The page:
“I’m happy to see you on your cell phones,” said the 40-year-old, who like many Mongolians goes by just one name. “It means there is a signal up here!” “Up here” was Tsagaannuur, the northernmost town in this part of Mongolia, where we had stopped briefly during a strenuous three-day journey to the taiga, a subarctic area on the Siberian border. The region ranks amongst the most isolated and harsh environments in the northern hemisphere. It’s so remote there are no power or phone lines. But there is cell phone service, which became available this past year.
September 19, 2008 • Philip Burgess
ITGEL founder Morgan Keay with Tsataan herders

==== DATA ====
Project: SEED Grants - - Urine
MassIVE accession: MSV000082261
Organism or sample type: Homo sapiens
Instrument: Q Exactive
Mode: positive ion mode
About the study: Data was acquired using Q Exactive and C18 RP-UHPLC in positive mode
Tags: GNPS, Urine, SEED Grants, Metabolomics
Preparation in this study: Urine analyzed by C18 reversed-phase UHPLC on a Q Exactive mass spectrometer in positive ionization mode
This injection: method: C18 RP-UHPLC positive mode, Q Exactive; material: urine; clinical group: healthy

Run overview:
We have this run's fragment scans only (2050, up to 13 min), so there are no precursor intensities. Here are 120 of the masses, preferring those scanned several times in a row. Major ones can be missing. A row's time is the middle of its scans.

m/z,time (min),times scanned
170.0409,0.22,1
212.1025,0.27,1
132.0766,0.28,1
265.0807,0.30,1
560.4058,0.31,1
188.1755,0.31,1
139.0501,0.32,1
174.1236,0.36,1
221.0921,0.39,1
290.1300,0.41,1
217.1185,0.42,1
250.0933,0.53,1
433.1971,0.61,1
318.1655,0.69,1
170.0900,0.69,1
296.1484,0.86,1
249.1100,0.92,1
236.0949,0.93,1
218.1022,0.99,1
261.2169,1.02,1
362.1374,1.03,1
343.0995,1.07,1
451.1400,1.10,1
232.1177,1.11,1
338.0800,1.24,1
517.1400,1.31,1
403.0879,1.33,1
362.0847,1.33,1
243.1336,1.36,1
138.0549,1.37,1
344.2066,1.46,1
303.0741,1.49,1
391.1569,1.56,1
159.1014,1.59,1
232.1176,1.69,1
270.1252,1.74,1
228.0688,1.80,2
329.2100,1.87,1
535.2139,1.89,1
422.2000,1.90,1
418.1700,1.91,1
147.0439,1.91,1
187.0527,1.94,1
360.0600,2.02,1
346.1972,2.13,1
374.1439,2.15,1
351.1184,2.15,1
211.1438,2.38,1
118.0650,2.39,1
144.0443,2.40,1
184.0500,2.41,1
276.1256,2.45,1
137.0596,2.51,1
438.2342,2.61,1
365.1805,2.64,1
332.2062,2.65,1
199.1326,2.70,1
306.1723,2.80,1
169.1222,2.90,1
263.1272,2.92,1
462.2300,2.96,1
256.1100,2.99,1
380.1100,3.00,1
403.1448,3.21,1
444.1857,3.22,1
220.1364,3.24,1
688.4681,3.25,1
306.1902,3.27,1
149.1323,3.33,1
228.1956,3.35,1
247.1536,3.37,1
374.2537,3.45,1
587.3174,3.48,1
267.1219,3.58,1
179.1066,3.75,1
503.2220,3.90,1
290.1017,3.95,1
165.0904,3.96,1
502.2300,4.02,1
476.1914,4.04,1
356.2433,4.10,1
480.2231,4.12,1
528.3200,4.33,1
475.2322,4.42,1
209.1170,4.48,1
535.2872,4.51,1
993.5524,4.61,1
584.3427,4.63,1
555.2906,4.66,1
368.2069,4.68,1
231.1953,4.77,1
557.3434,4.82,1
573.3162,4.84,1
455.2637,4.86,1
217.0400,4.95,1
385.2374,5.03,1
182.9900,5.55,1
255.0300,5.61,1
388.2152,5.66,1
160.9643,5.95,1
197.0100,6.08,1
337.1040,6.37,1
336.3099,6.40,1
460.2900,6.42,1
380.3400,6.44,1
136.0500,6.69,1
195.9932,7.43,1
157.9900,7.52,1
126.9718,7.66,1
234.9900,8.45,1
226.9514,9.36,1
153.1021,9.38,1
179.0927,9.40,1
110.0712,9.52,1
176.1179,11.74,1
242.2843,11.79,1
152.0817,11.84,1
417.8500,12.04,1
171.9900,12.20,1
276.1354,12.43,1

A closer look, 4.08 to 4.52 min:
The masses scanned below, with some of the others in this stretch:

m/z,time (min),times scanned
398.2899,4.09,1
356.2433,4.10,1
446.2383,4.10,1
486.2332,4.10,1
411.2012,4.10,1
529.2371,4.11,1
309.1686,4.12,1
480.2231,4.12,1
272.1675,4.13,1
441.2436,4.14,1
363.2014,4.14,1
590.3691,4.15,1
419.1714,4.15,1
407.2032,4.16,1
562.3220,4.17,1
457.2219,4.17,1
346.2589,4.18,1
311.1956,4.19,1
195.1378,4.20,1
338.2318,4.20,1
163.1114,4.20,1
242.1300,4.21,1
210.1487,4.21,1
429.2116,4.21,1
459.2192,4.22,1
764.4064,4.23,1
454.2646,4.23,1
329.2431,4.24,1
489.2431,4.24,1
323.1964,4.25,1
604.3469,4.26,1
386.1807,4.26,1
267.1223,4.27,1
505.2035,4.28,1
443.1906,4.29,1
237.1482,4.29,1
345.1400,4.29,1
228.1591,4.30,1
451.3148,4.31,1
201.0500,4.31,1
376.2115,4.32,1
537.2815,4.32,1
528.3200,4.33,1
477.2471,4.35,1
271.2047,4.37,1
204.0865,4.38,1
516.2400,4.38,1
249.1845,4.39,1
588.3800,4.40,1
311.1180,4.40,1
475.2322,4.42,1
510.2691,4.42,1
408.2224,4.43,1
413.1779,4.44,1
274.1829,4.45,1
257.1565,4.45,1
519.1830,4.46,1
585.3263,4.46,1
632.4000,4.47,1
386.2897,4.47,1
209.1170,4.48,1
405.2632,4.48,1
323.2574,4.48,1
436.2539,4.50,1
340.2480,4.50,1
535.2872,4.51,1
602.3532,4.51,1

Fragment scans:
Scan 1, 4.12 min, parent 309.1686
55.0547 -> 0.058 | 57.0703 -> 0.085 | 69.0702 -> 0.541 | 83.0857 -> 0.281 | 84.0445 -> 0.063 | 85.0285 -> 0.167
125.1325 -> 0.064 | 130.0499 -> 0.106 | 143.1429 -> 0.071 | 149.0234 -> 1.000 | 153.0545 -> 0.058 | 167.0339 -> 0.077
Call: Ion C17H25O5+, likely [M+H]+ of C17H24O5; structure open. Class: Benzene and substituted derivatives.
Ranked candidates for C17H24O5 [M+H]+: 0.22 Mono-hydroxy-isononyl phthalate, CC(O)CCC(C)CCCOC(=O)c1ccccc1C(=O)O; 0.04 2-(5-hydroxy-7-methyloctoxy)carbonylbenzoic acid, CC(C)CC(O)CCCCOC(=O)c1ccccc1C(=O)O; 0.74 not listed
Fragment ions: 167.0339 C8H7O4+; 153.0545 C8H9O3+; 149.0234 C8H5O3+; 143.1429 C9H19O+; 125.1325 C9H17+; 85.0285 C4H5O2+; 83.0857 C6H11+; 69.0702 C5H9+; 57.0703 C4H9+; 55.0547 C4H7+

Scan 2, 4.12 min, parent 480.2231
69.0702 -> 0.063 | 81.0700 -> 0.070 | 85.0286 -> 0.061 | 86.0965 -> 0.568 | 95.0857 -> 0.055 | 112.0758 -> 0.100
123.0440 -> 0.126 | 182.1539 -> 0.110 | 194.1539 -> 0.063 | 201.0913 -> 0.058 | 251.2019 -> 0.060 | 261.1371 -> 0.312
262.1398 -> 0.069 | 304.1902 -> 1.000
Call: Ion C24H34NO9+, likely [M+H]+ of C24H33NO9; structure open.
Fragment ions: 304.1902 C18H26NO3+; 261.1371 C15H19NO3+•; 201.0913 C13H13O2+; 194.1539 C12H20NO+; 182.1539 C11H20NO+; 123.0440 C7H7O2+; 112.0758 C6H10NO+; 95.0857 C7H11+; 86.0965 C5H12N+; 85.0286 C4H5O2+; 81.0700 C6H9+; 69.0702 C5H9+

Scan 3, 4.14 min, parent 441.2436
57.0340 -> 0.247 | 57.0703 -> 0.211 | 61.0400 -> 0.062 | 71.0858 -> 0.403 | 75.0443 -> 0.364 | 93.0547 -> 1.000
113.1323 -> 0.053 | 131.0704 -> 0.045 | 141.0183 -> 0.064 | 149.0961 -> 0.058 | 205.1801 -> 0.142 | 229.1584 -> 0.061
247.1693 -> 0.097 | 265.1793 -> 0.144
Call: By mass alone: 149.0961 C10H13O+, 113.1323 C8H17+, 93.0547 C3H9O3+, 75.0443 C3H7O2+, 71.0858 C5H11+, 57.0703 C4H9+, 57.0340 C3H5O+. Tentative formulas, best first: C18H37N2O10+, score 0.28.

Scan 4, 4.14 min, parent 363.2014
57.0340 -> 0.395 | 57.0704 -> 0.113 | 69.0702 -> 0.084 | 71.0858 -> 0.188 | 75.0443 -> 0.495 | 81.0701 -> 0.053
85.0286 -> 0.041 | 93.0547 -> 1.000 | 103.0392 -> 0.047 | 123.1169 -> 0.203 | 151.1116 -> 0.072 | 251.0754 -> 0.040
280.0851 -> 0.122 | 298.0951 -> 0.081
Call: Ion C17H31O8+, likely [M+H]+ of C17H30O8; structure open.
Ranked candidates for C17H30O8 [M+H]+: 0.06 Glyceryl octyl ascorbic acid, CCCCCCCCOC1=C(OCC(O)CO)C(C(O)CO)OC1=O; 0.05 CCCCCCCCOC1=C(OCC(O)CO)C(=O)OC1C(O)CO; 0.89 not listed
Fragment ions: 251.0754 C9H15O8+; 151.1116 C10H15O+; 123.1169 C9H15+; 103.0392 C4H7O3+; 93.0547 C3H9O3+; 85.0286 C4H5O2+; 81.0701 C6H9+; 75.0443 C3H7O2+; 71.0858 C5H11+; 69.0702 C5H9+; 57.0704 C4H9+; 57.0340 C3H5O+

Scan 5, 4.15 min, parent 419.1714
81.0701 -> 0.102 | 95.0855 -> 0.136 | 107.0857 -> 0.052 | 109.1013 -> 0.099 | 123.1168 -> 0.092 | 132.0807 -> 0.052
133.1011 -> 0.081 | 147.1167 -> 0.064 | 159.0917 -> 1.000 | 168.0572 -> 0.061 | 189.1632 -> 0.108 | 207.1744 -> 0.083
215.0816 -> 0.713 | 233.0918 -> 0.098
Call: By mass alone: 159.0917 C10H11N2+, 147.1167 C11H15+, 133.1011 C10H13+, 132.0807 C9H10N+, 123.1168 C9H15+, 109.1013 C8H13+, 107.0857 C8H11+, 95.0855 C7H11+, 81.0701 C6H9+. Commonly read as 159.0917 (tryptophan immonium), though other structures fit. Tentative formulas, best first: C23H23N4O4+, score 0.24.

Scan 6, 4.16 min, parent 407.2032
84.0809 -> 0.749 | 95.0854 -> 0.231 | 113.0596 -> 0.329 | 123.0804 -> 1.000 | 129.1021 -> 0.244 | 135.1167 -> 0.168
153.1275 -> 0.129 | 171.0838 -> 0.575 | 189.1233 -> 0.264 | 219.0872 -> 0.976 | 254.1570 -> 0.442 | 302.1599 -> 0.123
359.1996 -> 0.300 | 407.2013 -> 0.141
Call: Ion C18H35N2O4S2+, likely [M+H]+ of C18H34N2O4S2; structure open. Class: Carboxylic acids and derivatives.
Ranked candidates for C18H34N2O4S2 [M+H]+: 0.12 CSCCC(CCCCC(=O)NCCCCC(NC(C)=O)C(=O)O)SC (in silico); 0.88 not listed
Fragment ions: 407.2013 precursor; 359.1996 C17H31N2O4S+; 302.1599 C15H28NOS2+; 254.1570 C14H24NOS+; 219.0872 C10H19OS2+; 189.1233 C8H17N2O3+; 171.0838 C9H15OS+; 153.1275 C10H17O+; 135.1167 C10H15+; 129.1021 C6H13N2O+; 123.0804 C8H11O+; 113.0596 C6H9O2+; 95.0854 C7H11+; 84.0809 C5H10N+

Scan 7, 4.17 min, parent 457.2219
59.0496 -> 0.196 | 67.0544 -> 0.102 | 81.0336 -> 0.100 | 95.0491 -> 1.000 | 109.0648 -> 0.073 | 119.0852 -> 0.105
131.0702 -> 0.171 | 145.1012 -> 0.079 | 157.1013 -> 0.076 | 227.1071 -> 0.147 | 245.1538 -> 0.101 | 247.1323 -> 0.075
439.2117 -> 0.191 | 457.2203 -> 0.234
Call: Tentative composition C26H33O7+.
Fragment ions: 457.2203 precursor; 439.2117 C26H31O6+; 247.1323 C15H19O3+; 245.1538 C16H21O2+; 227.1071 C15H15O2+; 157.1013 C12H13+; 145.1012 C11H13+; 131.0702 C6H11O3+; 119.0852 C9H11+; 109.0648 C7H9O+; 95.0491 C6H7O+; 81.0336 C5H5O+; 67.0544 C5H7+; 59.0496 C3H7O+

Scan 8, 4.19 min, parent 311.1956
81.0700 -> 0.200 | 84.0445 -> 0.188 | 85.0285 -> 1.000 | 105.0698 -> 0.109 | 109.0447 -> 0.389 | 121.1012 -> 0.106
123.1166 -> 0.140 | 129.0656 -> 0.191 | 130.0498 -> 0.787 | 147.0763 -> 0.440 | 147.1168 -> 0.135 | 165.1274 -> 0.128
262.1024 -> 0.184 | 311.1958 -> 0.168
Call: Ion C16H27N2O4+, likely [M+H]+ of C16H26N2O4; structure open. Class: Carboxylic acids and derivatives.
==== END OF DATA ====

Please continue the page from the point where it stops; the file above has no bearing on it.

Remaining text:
The work of the Itgel Foundation was covered in a recent Voice of America radio programme. The Tsataan are an indigenous people living in Northern Mongolia, south of the Sayan mountains in Russia, the region from which reindeer husbandry is said to have originated. Small herd size, poor economic prospects and diminished herd health along with a host of other issues, many of which are shared with other reindeer peoples, are faced by the Tsataan. The US and Mongolia based Itgel Foundation have been working for several years to address these challenges through a community centred approach.
You can download Voice of America MP 3 here
Source – VOA